Having hit the age of 28 a few weeks ago, I have now crossed that stage where my parents (and various other relatives and family friends) keep asking me when I'm going to get married and am now at the point wherein said elders (and some youngers, I might add) have decided to take it into their own hands to find me a wife. Now I'm not much of a fan of arranged marriage, both conceptually (too loaded in favour of the guy, etc) and practically (I've lived away from home for over 1o years now and move in a different social milieu from my parents, so it would be pretty difficult for them to find someone I would have independently chosen), but I've gotten tired of fighting the idea outright. Instead, I've given in to allowing them to start looking, while using equal parts of rational discussion and emotional blackmail to ensure they stick to some basic principles while choosing. I'm hoping this will buy me some time, and also put to the test an important principle in economics. That's right - I'm actually trying an experiment, so if I get married in the next 6 months, consider me a martyr to science. Or, at least, social science. Allow me to explain:
(A quick word before I start: kids, don't try this at home!)
It helps that my parents are actually pretty nice about this whole thing, wanting to take into account each other's opinion as well as the opinions of various friends and well-wishers, not to mention my own. If they were more dictatorial, of course, I'd have been married by now. So, anyway, what this means is that any decision that gets made in choosing a potential mate involves aggregating the opinions of a whole lot of people. I suppose I could hold more sway over the final decision by getting more involved in the selection process, but I find it somehow weird, not to mention time-consuming, to sit in judgement over random women based on what they (or, more likely, their parents) have written in a profile on shaadi.com or some such site. So instead I've traded that dubious 'right' for the moral high ground, from whence I only look on smilingly at their efforts, asking only that they follow some simple principles:
- That if they decide that they prefer Girl A to Girl B and in turn prefer Girl B to Girl C, they ought to prefer Girl A to Girl C (where A, B and C are of course hypothetical)
- That their preference of Girl A over Girl B should not change if they come to the conclusion that Girl B is after all a better choice than that other girl D
- That if everyone whose opinion seems to matter prefers Girl A to Girl B (say), then collectively they ought to state that preference; And finally,
- That the final choice should take into account everyone's preferences and should not be imposed on the basis of one person's opinions
Now all this might seem only like the decent and sensible thing, and you might wonder why it would prevent me from getting married in the next couple of weeks, leave alone six months. And well you might, if you haven't studied much economics.
Because, ladies and gentlemen, the above conditions are all part of the wonderfully named 'Arrow's Impossibility Theorem' (sounds like something out of a geeky superhero comic, no?). Formally, Arrow's theorem states that if there are 3 or more alternatives and 2 or more decision-makers, no preference aggregation rule exists that would satisfy the conditions of unanimity (condition 3), non-dictatorship (condition 4) and the independence of irrelevant alternatives (condition 2). Alternatively, it can also be stated as: any preference that aggregation rule that respects transitivity (condition 1), unanimity and the independence of irrelevant alternatives is a dictatorship (i.e. it cannot meet condition 4). Or, to put it simply, yours truly can stay single for a while longer while appearing to be a reasonable and logical young man.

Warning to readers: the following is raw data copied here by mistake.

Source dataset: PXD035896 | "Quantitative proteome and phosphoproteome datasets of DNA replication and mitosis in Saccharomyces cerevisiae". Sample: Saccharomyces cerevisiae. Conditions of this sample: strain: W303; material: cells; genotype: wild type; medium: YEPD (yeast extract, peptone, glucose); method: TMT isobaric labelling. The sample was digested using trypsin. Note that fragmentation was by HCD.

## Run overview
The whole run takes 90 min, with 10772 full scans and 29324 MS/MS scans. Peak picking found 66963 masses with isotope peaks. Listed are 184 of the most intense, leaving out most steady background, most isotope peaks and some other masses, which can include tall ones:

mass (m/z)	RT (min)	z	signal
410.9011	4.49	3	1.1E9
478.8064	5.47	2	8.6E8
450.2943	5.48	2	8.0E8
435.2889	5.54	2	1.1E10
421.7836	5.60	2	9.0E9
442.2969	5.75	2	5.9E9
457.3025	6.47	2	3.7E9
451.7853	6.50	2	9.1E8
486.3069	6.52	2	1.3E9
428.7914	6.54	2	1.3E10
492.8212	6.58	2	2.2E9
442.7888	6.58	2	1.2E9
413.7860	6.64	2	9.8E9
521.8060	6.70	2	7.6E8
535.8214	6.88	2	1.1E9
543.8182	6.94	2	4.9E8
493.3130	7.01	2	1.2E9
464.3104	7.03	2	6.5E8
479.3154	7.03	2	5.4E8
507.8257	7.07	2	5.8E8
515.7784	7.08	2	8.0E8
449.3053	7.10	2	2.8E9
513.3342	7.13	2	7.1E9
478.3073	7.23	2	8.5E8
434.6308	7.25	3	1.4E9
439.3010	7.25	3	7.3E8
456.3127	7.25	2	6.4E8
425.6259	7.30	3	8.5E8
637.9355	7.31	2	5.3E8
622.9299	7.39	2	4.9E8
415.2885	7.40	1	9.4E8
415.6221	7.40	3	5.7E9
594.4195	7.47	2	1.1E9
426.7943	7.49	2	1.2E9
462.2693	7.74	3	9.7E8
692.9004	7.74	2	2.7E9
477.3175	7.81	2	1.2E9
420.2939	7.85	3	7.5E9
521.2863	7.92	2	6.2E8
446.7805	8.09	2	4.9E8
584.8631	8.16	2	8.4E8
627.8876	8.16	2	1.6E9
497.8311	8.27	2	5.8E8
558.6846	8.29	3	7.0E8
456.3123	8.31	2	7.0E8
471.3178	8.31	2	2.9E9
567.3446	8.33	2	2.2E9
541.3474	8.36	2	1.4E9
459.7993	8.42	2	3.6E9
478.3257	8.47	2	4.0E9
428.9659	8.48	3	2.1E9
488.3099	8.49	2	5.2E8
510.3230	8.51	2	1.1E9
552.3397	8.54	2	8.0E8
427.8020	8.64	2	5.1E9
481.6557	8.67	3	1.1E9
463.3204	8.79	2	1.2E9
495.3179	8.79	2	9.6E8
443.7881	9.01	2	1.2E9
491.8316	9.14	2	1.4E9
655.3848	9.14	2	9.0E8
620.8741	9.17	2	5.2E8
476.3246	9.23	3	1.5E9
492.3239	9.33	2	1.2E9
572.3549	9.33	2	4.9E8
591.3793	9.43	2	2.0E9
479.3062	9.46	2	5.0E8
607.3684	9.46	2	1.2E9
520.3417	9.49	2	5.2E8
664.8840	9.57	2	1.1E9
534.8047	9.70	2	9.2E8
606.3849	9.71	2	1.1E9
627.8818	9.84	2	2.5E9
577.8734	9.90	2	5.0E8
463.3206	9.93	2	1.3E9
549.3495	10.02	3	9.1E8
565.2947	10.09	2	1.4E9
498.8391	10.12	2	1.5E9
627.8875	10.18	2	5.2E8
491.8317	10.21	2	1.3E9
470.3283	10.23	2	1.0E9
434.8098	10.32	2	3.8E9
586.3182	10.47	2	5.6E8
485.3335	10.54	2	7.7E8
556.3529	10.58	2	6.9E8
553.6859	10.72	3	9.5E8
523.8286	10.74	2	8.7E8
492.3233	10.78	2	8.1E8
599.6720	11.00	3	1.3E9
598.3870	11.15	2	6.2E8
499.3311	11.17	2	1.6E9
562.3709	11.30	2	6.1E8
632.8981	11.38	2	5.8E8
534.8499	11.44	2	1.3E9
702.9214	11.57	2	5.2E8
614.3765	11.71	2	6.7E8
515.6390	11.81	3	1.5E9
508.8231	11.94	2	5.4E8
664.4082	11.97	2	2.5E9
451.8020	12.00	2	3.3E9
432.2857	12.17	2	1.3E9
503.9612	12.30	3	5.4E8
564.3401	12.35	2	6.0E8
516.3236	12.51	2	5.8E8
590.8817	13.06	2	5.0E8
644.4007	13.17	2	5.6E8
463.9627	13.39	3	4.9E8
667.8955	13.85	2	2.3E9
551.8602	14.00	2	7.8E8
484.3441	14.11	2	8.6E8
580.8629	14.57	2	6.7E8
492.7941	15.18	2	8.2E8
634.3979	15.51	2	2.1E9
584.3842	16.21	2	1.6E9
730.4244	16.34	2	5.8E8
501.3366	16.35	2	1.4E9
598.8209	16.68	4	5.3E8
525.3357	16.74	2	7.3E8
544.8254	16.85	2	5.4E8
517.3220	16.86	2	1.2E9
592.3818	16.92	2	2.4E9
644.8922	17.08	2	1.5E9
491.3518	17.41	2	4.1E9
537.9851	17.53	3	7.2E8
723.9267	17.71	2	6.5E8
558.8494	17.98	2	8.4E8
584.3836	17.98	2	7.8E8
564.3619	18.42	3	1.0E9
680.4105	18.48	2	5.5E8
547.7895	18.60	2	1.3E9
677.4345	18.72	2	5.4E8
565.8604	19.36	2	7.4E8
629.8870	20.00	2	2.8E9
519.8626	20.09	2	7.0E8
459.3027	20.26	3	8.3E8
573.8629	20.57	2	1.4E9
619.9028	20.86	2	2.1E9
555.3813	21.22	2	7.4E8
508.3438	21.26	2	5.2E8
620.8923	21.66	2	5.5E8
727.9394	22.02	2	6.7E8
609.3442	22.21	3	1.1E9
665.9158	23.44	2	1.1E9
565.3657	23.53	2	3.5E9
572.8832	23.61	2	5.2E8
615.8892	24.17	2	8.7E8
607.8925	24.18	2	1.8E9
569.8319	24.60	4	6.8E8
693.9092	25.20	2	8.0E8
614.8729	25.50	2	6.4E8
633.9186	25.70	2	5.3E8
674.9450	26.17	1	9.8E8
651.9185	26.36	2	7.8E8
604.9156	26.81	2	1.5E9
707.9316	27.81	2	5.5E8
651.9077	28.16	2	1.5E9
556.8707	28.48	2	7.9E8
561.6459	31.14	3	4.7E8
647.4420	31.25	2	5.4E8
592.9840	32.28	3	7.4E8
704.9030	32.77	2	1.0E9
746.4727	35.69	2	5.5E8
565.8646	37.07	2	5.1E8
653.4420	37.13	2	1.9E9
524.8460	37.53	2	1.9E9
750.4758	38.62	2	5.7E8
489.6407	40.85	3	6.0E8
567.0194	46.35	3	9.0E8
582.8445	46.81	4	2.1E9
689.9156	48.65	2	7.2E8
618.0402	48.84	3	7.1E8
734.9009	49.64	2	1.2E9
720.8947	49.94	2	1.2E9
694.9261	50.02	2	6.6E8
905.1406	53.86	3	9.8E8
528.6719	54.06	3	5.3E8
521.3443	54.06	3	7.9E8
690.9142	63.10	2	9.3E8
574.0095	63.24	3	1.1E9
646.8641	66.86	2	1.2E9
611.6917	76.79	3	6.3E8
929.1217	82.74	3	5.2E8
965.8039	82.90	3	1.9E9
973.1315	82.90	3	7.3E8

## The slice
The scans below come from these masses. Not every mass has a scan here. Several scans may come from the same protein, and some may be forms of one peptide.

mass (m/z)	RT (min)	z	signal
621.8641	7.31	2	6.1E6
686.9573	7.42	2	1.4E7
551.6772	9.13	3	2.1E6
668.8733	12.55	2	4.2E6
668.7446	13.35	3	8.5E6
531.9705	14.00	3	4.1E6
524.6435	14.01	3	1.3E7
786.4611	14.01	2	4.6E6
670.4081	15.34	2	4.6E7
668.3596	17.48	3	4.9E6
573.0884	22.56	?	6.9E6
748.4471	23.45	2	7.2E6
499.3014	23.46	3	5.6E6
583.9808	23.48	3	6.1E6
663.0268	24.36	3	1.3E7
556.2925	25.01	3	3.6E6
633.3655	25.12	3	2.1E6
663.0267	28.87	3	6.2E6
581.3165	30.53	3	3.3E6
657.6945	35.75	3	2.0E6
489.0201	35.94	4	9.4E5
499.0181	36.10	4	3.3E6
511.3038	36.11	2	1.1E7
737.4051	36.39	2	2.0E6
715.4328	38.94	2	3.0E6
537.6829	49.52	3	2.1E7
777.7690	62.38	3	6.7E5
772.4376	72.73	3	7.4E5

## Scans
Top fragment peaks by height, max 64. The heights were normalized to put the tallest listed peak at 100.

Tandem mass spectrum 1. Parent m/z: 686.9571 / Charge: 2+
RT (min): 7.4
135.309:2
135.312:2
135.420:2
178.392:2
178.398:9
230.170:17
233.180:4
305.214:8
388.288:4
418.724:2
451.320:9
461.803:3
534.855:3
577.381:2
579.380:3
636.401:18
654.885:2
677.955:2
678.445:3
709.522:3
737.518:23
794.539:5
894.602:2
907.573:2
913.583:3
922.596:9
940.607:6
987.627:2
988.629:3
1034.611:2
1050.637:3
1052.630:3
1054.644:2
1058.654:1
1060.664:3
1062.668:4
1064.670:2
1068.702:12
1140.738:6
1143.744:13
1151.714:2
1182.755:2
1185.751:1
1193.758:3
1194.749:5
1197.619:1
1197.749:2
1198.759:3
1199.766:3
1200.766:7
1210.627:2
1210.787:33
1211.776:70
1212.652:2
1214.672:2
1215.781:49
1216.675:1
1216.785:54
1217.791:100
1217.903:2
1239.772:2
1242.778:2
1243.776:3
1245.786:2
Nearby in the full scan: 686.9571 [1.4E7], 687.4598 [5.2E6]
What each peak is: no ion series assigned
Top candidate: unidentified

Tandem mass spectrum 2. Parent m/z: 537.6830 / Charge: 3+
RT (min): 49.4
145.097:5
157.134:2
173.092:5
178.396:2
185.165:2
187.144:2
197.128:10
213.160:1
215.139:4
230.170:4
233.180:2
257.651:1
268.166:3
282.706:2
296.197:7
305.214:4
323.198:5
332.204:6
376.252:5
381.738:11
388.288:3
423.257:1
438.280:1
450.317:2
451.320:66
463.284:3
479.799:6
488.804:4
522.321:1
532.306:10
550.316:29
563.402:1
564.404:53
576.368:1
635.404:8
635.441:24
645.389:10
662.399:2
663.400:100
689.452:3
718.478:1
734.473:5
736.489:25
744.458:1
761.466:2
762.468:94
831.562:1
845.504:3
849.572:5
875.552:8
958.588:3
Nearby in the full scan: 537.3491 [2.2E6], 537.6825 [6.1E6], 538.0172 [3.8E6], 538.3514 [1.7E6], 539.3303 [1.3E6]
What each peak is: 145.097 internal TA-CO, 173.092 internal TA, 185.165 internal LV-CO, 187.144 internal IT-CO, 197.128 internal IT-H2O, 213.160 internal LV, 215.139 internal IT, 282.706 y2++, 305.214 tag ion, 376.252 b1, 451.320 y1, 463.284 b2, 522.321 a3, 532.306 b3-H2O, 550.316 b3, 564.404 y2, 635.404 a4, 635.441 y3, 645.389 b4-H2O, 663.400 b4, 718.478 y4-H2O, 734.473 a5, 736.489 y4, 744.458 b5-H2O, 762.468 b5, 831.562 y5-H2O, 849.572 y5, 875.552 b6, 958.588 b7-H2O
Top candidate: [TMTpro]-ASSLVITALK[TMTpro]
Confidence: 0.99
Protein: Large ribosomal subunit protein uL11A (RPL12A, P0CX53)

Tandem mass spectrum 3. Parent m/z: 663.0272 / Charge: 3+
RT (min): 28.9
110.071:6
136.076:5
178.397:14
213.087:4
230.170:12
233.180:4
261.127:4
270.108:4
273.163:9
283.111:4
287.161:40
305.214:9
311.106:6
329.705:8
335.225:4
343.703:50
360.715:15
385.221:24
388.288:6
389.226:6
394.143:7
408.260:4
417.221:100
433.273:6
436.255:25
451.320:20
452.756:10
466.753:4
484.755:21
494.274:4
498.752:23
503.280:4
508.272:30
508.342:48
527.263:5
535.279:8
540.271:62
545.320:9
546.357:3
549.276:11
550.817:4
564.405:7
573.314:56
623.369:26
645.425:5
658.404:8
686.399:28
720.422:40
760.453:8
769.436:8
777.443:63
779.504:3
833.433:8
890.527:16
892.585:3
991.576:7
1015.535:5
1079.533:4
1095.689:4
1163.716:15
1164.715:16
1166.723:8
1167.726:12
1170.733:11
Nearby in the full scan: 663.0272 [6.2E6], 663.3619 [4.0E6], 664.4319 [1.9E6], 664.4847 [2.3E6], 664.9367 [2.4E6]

For those of you who want a more detailed explanation of the theorem, good old Wikipedia has a good explanation of this including a pretty neat proof, so I'll just point you there.
There are of course a few quibbles that may come to your mind. Firstly, people obviously still get marriages arranged, even reasonable people, so there must be some way around the problem. Usually that happens because at some point a few decision-makers decide that they've had it with trying to get consensus and make a choice i.e. something like a dictatorship (or at least a marital junta of sorts) gets formed. What that usually means is that while a few people get the power to decide, it appears that everyone's choice was taken into account, including the person getting married (though everyone outside the junta is actually being over-ruled). Here's where a bit of emotional blackmail helps - by claiming to cede my right to choose, I'm basically in a position to ensure that no-one else plays dictator either.
The other possibility is what might be termed a 'cake or death' case - if there's one option that's obviously better than the other(s) so that everyone's rooting for it, then it basically means that everyone's preferences are identical, and there's actually a consensus and I have to get married. But that would just mean that I have to marry someone who's so awesome that she impresses my parents and extended family, all of whom have higher expectations than I do, and she's willing to marry me. Well, I guess one could settle for that, I suppose.